Supreme Court of Canada
Hunter v. Carrick, (1885) 11 S.C.R. 300
Thomas Hunter (Plaintiff) Appellant;
Margaret Ann Carrick (Defendant) Respondent.
1885: March 20, 21; 1885: November 16.
Present: Sir W.J. Ritchie C.J., and Strong, Fournier, Henry and Taschereau JJ.
ON APPEAL FROM THE COURT OF APPEAL FOR ONTARIO.
Patent—Infringement of—Combination—New Result.
H. obtained a patent for an oven, claiming to have discovered a way of building the same so as to economise fuel 5 the patent consisted of a combination of five parts, none of which were claimed to be new, the alleged invention consisting merely of the result.
Held, affirming the judgment of the Court of Appeal, Strong J. dissenting, that the combination, being a mere aggregation of parts not in themselves patentable, and producing no new result due to the combination itself, was no invention, and consequently it could not form the subject of a patent.
APPEAL from a decision of the Court of Appeal for Ontario setting aside a verdict for appellant (plaintiff below). In August, 1880, the appellant applied for and obtained a patent for a baker’s oven (a patent having been previously granted to him, the specifications for which he had discovered to be defective) the object of which, as stated in the specification, was to economize fuel and allow the fire to be kept in the oven during the whole process of baking. The improvement for which the patent was applied for was stated to consist in placing a fire‑pot within the oven but below the sole. Separate doors and dampers were provided for the fire-pot, and it was so arranged that it could be fed with coal during the whole process of baking.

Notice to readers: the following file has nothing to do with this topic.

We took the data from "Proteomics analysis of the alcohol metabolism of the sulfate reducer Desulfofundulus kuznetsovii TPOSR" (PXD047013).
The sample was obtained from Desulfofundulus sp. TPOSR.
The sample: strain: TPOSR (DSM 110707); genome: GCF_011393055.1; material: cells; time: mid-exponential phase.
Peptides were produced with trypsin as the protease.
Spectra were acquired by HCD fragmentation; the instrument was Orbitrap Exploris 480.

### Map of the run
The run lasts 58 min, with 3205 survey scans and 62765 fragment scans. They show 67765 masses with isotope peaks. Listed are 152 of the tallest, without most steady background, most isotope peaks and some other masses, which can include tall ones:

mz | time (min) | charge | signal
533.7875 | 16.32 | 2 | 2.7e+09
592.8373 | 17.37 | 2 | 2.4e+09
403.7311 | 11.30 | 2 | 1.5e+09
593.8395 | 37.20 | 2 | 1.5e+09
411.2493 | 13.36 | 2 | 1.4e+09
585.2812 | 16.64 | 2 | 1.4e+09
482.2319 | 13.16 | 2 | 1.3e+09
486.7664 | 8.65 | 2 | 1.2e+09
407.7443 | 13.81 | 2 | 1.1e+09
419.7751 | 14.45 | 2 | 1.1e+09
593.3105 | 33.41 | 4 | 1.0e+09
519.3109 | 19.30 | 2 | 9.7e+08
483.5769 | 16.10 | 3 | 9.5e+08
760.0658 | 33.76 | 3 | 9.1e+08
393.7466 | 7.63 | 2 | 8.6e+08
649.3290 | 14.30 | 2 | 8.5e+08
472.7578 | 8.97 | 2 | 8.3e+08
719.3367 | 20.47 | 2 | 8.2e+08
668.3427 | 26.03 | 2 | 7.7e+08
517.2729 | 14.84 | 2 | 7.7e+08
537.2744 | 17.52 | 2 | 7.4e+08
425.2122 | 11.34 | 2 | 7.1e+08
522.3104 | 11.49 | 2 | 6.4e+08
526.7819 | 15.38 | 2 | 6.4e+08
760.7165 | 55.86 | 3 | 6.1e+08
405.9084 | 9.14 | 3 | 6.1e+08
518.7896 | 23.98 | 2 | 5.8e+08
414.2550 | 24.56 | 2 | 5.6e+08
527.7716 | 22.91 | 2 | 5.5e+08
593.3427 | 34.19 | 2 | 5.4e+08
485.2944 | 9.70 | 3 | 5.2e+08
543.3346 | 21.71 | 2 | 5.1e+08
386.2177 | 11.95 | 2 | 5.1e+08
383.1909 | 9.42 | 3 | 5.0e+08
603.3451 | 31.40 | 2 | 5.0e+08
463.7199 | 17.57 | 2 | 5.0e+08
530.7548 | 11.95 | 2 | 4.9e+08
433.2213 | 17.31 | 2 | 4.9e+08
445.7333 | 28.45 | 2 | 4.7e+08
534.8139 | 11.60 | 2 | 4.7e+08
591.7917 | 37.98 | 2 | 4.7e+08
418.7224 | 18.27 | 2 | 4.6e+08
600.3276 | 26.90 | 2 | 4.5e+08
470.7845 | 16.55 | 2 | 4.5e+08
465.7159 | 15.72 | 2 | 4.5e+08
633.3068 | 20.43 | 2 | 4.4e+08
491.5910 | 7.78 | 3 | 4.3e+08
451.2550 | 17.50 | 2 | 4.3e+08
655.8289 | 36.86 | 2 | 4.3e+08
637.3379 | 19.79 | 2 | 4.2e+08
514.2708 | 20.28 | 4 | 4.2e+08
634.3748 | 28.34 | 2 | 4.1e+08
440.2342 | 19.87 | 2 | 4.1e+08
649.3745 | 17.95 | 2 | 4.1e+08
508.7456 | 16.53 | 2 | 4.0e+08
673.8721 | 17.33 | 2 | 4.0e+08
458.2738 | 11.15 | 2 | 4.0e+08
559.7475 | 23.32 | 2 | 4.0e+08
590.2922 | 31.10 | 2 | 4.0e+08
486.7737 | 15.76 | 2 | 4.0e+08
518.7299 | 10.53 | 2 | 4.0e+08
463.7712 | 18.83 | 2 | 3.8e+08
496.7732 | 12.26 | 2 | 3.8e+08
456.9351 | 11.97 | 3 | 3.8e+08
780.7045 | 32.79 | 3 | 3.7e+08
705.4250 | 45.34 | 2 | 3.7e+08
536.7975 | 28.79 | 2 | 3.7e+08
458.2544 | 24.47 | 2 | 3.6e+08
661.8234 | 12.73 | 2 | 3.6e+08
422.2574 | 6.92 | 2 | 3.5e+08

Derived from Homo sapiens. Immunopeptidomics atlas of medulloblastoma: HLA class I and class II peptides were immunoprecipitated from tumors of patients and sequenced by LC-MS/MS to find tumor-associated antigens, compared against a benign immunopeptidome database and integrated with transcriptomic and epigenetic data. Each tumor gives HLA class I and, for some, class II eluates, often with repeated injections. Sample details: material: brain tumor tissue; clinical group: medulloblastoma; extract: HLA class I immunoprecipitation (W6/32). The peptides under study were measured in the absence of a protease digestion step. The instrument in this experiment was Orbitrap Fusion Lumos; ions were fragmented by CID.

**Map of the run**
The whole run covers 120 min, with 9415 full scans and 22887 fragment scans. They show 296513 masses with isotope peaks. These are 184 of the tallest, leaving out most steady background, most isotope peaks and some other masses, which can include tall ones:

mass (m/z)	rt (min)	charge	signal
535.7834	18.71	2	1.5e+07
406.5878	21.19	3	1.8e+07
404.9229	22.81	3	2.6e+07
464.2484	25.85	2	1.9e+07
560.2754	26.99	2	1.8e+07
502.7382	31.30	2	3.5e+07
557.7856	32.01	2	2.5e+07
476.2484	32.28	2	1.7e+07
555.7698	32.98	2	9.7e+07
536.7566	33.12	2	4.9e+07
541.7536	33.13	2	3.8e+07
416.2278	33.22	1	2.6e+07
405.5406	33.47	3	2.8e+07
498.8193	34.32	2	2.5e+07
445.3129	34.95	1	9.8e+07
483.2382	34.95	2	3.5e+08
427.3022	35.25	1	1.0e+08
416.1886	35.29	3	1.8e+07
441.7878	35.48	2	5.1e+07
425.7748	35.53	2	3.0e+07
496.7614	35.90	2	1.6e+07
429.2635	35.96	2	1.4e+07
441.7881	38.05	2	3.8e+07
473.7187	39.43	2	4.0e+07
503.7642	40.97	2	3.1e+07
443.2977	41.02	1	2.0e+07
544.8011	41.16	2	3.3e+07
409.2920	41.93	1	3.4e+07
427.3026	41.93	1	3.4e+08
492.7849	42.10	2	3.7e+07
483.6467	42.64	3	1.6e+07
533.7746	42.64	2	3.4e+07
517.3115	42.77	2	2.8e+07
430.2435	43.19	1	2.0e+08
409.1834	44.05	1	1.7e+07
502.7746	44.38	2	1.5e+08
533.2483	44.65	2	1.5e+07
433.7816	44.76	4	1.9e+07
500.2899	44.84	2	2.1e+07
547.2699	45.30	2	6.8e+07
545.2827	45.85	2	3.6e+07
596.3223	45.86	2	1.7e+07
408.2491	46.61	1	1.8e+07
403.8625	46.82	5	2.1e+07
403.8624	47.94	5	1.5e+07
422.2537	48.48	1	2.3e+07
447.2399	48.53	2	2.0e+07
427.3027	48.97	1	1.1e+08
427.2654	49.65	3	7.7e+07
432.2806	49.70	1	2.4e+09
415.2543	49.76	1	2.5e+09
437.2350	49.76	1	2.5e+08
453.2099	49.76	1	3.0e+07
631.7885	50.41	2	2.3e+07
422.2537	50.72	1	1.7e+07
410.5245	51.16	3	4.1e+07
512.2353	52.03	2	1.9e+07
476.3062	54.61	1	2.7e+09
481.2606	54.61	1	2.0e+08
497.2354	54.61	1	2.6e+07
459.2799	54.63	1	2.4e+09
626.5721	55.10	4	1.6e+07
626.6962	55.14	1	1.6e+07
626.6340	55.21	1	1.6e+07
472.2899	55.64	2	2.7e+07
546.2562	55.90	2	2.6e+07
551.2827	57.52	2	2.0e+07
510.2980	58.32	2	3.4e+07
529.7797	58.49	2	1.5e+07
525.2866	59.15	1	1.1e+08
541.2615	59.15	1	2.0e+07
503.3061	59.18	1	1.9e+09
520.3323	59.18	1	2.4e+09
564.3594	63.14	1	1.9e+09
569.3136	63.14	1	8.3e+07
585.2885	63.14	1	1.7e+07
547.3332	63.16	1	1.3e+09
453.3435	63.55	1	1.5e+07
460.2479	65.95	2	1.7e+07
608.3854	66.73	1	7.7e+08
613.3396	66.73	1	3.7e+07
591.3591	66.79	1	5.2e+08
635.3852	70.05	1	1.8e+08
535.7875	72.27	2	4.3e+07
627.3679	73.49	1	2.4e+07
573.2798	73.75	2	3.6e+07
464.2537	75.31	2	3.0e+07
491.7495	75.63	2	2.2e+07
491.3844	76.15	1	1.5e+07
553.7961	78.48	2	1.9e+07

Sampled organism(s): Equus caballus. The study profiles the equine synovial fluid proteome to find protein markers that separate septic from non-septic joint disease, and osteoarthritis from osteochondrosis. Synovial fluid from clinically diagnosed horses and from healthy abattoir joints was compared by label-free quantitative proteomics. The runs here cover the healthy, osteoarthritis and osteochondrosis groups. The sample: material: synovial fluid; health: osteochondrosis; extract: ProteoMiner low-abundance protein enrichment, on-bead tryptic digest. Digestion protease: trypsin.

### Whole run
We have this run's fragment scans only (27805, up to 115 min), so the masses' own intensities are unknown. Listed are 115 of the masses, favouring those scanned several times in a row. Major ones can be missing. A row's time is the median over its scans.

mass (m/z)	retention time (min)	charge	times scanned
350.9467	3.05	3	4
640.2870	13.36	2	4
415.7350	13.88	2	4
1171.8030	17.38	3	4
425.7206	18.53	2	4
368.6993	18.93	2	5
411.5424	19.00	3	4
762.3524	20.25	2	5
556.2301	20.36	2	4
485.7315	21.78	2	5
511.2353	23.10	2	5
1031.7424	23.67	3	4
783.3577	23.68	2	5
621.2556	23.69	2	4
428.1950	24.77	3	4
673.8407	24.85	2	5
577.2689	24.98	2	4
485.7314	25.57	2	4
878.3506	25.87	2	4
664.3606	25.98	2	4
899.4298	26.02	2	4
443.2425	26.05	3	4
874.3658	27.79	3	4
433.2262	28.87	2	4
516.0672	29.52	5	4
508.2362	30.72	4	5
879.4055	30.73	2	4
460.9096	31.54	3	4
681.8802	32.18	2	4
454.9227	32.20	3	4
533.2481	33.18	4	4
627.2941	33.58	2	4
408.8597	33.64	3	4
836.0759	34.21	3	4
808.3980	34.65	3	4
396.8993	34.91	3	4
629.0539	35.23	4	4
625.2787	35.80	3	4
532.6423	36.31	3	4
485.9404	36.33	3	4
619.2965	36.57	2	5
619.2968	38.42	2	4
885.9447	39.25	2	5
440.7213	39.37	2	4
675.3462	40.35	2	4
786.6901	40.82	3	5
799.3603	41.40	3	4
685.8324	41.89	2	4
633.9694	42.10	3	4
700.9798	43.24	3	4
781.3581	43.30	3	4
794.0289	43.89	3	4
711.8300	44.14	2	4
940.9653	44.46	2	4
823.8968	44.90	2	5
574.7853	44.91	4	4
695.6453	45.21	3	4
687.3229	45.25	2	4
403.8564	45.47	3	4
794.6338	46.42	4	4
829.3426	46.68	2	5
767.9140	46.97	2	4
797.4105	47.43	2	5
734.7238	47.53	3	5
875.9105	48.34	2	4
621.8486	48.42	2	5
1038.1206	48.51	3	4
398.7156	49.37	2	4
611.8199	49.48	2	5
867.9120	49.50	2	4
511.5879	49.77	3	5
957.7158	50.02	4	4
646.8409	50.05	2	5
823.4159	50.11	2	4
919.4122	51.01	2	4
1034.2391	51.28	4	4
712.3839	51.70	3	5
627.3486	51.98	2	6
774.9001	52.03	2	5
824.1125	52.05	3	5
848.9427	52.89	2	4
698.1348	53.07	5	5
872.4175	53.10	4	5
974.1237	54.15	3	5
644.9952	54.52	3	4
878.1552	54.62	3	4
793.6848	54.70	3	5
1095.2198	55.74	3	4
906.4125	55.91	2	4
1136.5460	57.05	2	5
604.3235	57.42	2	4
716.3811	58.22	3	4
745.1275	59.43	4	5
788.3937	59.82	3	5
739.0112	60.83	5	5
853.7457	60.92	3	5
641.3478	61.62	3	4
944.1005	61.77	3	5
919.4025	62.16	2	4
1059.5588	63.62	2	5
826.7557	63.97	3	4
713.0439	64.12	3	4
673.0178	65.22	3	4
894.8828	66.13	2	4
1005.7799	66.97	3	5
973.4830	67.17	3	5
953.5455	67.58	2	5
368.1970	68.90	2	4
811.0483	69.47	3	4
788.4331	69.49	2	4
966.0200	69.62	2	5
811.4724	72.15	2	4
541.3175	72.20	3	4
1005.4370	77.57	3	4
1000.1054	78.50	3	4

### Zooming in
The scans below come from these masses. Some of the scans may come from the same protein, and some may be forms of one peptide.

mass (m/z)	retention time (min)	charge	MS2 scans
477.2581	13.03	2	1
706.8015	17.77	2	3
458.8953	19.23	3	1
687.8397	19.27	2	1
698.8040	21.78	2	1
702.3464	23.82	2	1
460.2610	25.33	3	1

The appellant stated in his evidence that what he claimed as his invention was as follows:—
1. A fire-pot or furnace placed within a baker’s oven below the sole thereof, and provided with a door situated above the grate.
2. A fire-pot or furnace placed within a baker’s oven, provided with a door above the level of the sole of the oven, and connected to the said furnace by an inclined guide.
3. In a baker’s oven, a flue leading from below the grate to the main flue.
4. A baker’s oven provided with a circular tilting grate, situated below the sole of the oven and provided with a door.
5. In a baker’s oven, a cinder grate placed beneath the fire grate, in combination with a flue leading from below the grate to the main flue.
And in his specification he said: “What I claim as my invention is: In combination with a baker’s oven, a furnace set within the oven but below the sole.”